For all writers, there’s a time and place that we remember fondly as the true starting point of our writing journey.
For me, I was in high school, taking a creative writing class. I can’t remember which year of high school, but I’m sure it was freshman or sophomore year. And although I had experimented with my mother’s typewriter for years, sitting at her oak desk, my first real exposure to a dedicated writing practice came in high school.
My buddy Matt Loe and I were in the same class and I remember staying up late on a weekend, usually Friday night, working on our creative writing assignment due the next following week. Matt’s mom had a nice office and a couple of electric word processor machines, so we’d gather weekend nights in that office and focus on our stories or essays for our class.
We’d pour cup after cup of coffee, drinking the caffeine-riddled drink for hours while typing on the word processors, making our stories come to life. I can’t say that the stories were any good, but Matt and I didn’t fail the class.
Regardless of what grade we got in the class or what the teacher or other students thought of our writings, it helped me establish a love and passion for writing and the art of storytelling.
Along with my mom having the patience to read with me in kindergarten, it was another key milestone in my journey to become a professional writer.
But somehow, after high school, my passion for writing died out and wouldn’t be rekindled until I was in my early 30s.
I had written poetry again and began publishing some of my poems online through Tumblr. About six months after posting my first poem on Tumblr, I stumbled across a typed poem on Instagram. The piece belonged to a writer who signed his pieces with r. m. drake.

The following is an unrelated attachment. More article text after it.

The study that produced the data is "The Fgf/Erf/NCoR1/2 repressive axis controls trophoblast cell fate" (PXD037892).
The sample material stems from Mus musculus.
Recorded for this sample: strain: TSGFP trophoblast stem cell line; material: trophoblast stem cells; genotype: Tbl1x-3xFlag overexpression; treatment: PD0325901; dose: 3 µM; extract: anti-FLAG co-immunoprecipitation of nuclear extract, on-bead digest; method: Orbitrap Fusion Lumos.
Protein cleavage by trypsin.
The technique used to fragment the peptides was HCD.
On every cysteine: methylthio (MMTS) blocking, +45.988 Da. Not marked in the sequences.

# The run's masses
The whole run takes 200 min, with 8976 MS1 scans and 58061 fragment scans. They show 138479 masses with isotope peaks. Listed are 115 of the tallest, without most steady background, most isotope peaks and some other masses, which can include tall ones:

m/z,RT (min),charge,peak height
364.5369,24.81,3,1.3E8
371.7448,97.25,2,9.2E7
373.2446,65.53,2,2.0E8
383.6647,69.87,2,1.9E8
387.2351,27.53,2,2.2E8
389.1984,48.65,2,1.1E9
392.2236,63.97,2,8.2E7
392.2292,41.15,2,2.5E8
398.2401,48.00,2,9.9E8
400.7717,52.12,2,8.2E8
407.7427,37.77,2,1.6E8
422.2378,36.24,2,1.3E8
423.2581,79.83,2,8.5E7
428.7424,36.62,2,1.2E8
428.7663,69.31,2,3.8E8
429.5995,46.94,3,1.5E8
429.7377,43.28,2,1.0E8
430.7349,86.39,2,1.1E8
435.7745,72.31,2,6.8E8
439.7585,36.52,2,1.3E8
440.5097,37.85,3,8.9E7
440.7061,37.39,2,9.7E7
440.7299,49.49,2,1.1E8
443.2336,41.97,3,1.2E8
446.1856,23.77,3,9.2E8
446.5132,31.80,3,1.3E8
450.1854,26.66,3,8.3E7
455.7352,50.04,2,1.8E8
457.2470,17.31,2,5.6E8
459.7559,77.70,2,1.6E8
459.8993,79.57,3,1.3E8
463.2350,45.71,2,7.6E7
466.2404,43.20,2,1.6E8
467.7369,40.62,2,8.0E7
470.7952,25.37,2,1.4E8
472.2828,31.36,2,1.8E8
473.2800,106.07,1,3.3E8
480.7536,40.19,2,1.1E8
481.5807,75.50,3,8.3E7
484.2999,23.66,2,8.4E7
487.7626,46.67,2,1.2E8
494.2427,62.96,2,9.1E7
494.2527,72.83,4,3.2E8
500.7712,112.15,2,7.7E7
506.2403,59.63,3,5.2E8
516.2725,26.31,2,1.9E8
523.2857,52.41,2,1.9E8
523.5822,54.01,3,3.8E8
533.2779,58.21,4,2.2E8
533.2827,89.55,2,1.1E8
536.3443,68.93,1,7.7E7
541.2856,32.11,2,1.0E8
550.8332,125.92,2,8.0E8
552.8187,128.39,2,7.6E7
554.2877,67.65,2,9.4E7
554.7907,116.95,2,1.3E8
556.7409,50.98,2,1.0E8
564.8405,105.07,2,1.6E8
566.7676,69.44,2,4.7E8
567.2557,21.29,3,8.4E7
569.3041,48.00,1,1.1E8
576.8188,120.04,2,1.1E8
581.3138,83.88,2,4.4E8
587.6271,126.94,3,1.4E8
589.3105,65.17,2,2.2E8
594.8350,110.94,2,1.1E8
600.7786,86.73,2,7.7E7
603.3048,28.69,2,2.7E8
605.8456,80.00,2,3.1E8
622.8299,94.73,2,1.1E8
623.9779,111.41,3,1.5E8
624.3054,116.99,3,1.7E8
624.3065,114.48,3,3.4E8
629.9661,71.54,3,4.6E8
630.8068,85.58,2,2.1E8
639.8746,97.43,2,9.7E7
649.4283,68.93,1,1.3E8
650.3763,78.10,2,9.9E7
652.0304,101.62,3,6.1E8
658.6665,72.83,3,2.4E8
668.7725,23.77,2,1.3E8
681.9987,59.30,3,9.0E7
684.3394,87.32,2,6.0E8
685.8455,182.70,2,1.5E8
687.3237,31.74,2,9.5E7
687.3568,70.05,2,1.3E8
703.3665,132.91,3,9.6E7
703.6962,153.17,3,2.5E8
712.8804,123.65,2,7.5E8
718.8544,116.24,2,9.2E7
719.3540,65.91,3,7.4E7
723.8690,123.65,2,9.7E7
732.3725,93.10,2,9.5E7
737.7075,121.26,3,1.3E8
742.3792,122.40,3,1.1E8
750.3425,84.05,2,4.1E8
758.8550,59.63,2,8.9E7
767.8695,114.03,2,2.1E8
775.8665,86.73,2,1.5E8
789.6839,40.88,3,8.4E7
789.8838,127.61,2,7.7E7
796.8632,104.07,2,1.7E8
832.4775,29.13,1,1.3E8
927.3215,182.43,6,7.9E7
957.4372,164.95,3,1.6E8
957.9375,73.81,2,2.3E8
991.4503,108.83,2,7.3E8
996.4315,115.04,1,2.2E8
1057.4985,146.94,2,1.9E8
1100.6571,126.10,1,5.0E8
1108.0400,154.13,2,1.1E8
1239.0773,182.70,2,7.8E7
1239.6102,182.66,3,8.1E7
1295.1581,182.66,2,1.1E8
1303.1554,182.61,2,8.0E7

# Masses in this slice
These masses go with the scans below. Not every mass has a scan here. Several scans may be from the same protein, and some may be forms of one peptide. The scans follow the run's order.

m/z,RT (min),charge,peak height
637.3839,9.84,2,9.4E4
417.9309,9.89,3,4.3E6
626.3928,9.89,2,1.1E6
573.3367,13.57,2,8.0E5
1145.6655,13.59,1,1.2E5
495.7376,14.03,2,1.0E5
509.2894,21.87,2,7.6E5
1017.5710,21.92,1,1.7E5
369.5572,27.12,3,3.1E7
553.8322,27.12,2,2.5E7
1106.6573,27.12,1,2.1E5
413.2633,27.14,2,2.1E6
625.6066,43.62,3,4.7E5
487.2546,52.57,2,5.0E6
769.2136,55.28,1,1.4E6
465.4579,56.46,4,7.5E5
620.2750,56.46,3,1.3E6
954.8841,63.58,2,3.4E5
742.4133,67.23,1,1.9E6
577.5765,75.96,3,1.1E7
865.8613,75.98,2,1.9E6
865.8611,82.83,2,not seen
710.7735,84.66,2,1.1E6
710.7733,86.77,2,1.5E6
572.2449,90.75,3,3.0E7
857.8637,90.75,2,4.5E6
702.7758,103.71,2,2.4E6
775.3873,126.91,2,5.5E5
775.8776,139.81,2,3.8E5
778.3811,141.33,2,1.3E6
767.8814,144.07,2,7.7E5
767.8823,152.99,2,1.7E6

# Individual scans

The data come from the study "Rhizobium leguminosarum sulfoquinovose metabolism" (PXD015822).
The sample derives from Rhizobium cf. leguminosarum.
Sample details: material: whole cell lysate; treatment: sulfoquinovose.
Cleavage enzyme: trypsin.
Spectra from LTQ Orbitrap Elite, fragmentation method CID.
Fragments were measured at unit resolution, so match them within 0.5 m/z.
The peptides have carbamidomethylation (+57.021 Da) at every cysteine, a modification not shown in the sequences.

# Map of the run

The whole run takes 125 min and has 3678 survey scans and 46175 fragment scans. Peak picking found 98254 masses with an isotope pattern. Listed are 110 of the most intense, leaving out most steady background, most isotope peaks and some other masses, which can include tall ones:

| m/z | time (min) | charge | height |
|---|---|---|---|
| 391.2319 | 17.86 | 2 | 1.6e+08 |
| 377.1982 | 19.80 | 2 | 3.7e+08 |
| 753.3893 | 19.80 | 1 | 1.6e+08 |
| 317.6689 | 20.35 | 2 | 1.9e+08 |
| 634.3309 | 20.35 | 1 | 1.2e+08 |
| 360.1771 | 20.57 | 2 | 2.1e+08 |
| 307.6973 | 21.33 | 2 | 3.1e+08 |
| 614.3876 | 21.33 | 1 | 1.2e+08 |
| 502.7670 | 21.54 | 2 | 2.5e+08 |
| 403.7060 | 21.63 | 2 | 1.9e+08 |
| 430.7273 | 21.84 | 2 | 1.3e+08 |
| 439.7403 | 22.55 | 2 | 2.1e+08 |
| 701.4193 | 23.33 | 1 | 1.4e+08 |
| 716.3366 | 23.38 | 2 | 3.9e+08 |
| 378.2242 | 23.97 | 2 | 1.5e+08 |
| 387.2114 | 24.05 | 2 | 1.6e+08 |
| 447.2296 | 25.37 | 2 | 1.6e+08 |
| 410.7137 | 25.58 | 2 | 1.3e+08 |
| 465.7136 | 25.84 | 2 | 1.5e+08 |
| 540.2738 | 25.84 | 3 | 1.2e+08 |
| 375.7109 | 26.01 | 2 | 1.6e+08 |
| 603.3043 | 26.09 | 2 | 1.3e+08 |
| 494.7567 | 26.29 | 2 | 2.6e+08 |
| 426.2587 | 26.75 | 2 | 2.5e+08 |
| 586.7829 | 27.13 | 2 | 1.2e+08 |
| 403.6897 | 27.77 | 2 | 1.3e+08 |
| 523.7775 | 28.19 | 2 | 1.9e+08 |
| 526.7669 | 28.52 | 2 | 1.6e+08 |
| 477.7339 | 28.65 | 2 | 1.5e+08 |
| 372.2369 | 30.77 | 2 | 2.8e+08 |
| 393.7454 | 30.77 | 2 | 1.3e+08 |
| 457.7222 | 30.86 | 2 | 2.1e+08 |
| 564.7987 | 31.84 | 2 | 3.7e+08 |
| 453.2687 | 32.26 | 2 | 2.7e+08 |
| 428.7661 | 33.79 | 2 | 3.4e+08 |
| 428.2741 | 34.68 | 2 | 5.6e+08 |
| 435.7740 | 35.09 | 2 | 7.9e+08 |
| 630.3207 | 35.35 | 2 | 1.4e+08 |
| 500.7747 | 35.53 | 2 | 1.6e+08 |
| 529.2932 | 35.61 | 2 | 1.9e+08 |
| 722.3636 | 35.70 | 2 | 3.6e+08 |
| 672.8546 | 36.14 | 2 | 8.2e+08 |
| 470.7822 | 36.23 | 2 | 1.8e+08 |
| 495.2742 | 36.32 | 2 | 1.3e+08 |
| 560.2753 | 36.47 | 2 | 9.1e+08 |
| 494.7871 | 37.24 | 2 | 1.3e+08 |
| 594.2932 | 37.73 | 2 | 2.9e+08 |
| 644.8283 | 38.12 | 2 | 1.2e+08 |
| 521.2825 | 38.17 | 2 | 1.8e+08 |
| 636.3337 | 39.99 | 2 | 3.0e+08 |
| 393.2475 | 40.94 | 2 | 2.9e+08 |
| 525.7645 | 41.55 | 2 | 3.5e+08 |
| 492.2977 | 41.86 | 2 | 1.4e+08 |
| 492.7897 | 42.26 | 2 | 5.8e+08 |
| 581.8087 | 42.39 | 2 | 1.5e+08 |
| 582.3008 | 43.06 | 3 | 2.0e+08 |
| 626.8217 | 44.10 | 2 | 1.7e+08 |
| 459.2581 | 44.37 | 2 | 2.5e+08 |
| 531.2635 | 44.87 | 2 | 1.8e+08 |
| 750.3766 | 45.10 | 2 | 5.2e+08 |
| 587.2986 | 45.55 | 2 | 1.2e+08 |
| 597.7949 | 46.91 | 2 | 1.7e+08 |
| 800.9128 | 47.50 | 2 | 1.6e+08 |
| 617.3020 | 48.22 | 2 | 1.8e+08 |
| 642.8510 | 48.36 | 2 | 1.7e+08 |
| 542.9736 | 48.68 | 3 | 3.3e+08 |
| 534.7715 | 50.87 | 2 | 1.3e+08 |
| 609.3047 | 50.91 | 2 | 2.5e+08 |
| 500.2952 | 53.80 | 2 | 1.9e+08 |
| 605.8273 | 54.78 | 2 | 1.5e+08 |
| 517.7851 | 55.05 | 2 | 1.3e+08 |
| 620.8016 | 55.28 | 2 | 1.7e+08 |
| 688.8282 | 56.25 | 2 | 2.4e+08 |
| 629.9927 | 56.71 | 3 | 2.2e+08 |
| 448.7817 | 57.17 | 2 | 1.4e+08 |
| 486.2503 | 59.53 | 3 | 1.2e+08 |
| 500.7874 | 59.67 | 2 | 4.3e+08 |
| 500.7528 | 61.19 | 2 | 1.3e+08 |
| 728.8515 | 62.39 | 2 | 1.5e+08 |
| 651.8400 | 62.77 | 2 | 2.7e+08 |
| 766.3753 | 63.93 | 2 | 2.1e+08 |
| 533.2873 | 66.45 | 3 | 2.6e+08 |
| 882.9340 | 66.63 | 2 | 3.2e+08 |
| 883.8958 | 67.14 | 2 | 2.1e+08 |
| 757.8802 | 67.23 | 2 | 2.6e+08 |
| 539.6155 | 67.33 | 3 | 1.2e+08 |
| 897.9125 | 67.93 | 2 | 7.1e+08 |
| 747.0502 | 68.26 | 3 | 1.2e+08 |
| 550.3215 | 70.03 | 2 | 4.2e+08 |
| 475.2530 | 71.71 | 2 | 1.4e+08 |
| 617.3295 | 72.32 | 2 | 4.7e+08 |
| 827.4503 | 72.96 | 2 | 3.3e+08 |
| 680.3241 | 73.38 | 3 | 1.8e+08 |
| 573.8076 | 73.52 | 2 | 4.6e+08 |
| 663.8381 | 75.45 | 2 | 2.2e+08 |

I guess you could say discovering R.M. Drake was another turning point in my writing career. Because finding that typed poem and later discovering an entire community of writers and poets on Instagram gave me the courage to post more of my poems on the photo-sharing app.
Within a few months, I went from 0 followers to thousands. And after just a couple years, I had shot up to over 33K followers on Instagram. Having people from all over the world read my poems gave me the courage to publish my first poetry collections.
In summary, the three pivotal points in my writer’s journey were:
- My mother having the patience to make sure I gained the reading skills to be literate
- Getting a taste of writing and storytelling in my high school creative writing class
- Finding the Instapoetry community and having the courage to share my poems with the world
In closing, here’s a question for you:
What were the most memorable or pivotal moments of your writer’s journey?